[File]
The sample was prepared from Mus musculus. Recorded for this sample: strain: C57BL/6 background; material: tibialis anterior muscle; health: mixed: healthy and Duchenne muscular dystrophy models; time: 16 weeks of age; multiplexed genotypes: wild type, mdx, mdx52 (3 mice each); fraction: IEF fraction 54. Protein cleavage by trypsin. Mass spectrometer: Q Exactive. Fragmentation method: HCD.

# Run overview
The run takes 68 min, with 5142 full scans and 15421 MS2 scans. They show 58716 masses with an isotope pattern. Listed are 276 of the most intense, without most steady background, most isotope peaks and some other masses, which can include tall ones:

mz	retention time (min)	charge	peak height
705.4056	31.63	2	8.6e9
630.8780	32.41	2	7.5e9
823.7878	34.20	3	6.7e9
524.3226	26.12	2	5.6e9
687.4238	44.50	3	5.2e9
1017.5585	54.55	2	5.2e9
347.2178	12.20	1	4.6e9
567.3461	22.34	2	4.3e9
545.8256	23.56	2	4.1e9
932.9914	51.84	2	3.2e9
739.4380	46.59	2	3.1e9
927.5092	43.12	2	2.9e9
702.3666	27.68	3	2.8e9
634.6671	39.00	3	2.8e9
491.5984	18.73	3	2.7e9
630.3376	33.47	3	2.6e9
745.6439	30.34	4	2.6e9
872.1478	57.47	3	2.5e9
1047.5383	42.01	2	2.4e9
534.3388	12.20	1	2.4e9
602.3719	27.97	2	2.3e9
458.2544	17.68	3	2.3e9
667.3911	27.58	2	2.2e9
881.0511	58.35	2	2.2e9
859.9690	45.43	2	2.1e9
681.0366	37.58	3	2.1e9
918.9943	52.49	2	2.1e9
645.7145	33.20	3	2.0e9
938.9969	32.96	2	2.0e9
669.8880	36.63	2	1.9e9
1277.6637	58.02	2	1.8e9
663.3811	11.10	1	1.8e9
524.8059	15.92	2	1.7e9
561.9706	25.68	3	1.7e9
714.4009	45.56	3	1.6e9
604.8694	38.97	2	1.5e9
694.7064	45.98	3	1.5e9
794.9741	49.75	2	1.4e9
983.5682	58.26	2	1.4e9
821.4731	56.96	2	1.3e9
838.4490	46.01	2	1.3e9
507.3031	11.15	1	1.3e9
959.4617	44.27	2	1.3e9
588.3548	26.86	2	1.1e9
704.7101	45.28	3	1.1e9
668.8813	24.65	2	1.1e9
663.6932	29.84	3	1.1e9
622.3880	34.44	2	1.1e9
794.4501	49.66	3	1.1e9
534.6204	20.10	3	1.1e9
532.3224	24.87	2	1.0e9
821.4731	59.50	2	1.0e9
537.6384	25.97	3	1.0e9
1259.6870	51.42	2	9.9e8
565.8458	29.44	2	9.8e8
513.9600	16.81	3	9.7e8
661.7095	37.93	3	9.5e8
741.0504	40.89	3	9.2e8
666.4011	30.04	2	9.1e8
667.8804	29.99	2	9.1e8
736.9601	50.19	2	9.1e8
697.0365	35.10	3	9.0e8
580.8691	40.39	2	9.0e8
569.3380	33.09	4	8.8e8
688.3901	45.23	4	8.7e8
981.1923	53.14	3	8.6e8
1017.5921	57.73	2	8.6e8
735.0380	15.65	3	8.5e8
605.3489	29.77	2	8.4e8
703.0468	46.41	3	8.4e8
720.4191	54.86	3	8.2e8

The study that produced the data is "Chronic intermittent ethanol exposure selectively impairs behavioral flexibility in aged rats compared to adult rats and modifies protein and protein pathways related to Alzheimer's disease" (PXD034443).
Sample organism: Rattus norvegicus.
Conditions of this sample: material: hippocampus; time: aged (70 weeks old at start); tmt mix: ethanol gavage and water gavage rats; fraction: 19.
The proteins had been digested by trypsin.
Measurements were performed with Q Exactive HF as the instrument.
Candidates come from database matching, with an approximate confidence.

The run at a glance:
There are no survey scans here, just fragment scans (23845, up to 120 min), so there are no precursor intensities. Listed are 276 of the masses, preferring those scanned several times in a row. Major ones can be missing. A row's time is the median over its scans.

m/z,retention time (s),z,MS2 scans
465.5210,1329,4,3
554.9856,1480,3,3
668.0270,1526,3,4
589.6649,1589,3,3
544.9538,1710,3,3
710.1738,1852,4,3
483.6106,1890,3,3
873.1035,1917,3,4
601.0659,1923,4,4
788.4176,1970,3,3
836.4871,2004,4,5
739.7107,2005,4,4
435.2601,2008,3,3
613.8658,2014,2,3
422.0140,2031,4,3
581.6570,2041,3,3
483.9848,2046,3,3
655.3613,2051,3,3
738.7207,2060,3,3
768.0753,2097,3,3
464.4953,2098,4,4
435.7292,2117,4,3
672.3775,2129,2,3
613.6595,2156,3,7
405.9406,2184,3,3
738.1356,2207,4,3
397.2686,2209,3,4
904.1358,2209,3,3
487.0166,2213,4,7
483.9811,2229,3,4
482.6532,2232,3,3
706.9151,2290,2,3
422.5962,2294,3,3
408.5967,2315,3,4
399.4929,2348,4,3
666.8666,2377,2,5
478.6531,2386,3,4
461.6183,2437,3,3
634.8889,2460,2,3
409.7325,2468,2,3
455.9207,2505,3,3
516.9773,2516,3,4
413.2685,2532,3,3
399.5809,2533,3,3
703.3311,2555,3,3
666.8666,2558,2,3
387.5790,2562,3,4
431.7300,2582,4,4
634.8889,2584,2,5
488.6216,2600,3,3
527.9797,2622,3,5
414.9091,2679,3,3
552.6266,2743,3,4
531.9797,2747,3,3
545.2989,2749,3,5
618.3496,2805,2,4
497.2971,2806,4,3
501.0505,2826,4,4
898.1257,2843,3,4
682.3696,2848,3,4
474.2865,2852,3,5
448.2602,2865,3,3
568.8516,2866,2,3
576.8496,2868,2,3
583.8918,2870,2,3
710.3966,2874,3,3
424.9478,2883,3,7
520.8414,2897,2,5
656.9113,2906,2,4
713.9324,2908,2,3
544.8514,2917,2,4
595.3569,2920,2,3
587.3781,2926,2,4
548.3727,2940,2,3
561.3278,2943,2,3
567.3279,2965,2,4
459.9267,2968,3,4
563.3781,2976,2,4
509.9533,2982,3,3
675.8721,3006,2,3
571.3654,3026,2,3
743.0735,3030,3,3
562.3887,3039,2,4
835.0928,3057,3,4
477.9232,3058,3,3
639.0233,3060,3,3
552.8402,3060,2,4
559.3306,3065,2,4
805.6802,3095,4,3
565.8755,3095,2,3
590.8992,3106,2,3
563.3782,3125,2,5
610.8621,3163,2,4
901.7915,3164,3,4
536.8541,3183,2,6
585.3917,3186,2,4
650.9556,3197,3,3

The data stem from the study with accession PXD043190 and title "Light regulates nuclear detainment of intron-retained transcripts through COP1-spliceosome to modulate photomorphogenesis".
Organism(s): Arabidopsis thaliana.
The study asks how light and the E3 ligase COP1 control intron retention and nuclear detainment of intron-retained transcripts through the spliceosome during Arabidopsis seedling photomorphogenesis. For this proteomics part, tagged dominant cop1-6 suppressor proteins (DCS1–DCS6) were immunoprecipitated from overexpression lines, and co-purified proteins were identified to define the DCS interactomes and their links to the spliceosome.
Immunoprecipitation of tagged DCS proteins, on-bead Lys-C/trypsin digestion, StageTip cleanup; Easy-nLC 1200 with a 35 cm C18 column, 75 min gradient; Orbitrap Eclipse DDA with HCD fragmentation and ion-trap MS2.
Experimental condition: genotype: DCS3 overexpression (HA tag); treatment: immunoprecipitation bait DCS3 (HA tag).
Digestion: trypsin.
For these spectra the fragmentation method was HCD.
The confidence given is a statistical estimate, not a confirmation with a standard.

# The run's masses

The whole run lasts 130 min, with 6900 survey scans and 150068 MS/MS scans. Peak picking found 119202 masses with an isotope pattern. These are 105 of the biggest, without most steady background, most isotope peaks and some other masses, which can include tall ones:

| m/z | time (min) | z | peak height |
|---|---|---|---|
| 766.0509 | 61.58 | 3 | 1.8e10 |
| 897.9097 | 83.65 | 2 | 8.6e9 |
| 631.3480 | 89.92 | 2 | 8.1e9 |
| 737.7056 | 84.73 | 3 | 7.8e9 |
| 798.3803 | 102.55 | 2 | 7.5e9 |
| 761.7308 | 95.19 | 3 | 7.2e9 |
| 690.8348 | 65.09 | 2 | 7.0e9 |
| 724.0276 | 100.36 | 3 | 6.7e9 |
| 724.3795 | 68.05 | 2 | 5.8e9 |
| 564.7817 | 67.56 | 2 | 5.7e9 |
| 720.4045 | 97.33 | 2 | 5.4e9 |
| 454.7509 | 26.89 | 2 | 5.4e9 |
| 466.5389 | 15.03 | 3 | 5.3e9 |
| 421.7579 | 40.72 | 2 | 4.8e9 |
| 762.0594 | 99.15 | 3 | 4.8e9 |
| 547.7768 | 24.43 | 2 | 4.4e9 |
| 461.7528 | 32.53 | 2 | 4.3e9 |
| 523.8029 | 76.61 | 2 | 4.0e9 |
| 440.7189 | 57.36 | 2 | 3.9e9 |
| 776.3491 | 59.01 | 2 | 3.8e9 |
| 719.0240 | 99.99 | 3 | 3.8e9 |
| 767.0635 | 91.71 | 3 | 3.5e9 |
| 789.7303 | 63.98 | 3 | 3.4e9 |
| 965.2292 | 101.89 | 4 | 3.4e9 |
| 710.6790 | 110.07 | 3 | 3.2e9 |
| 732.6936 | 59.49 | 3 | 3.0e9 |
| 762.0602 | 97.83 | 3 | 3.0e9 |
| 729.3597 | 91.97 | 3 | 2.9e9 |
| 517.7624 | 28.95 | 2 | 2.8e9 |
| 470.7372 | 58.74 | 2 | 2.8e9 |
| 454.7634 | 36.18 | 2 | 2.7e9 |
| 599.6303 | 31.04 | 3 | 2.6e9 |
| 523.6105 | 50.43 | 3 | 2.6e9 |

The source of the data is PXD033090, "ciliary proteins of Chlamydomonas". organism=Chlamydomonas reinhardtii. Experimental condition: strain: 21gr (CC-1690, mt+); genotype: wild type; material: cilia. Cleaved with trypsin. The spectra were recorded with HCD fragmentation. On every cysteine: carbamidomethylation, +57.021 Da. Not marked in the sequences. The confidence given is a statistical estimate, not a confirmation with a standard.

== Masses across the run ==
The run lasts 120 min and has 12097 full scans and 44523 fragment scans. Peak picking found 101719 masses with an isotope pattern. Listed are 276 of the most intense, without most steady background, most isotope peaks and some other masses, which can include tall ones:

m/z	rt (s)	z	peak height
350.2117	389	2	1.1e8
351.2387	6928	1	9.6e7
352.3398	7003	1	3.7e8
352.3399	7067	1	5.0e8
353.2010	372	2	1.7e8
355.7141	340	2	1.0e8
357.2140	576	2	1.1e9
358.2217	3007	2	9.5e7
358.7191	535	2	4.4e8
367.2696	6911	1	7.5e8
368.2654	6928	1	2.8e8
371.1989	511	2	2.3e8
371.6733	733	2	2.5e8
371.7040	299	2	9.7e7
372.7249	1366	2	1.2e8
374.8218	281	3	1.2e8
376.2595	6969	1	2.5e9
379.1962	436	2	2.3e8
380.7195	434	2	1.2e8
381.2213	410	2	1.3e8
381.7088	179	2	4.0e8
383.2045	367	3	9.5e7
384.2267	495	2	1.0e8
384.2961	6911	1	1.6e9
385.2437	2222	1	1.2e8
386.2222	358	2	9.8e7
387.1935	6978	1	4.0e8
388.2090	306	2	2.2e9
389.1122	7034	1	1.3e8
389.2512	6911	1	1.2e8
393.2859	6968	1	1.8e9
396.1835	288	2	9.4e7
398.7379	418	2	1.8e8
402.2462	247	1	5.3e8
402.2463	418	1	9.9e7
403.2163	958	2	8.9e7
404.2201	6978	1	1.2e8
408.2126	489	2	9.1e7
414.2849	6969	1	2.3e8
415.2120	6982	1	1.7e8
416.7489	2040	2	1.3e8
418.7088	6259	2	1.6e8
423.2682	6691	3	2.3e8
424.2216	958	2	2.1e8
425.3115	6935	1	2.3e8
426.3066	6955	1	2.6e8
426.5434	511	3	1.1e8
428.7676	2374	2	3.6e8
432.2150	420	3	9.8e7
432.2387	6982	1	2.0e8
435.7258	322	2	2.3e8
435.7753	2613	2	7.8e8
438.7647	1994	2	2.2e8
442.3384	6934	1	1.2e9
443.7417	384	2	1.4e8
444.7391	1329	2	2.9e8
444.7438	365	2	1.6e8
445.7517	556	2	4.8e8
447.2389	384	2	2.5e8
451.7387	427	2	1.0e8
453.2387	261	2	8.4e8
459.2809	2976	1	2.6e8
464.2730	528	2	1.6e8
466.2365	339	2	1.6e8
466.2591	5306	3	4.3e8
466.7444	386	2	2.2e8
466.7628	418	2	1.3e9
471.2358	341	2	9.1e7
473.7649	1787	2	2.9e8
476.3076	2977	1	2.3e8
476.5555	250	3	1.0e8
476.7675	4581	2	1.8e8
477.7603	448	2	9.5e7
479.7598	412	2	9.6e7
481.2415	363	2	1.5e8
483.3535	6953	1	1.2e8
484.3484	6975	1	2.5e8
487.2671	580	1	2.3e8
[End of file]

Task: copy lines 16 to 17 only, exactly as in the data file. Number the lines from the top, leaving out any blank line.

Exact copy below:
927.5092	43.12	2	2.9e9
702.3666	27.68	3	2.8e9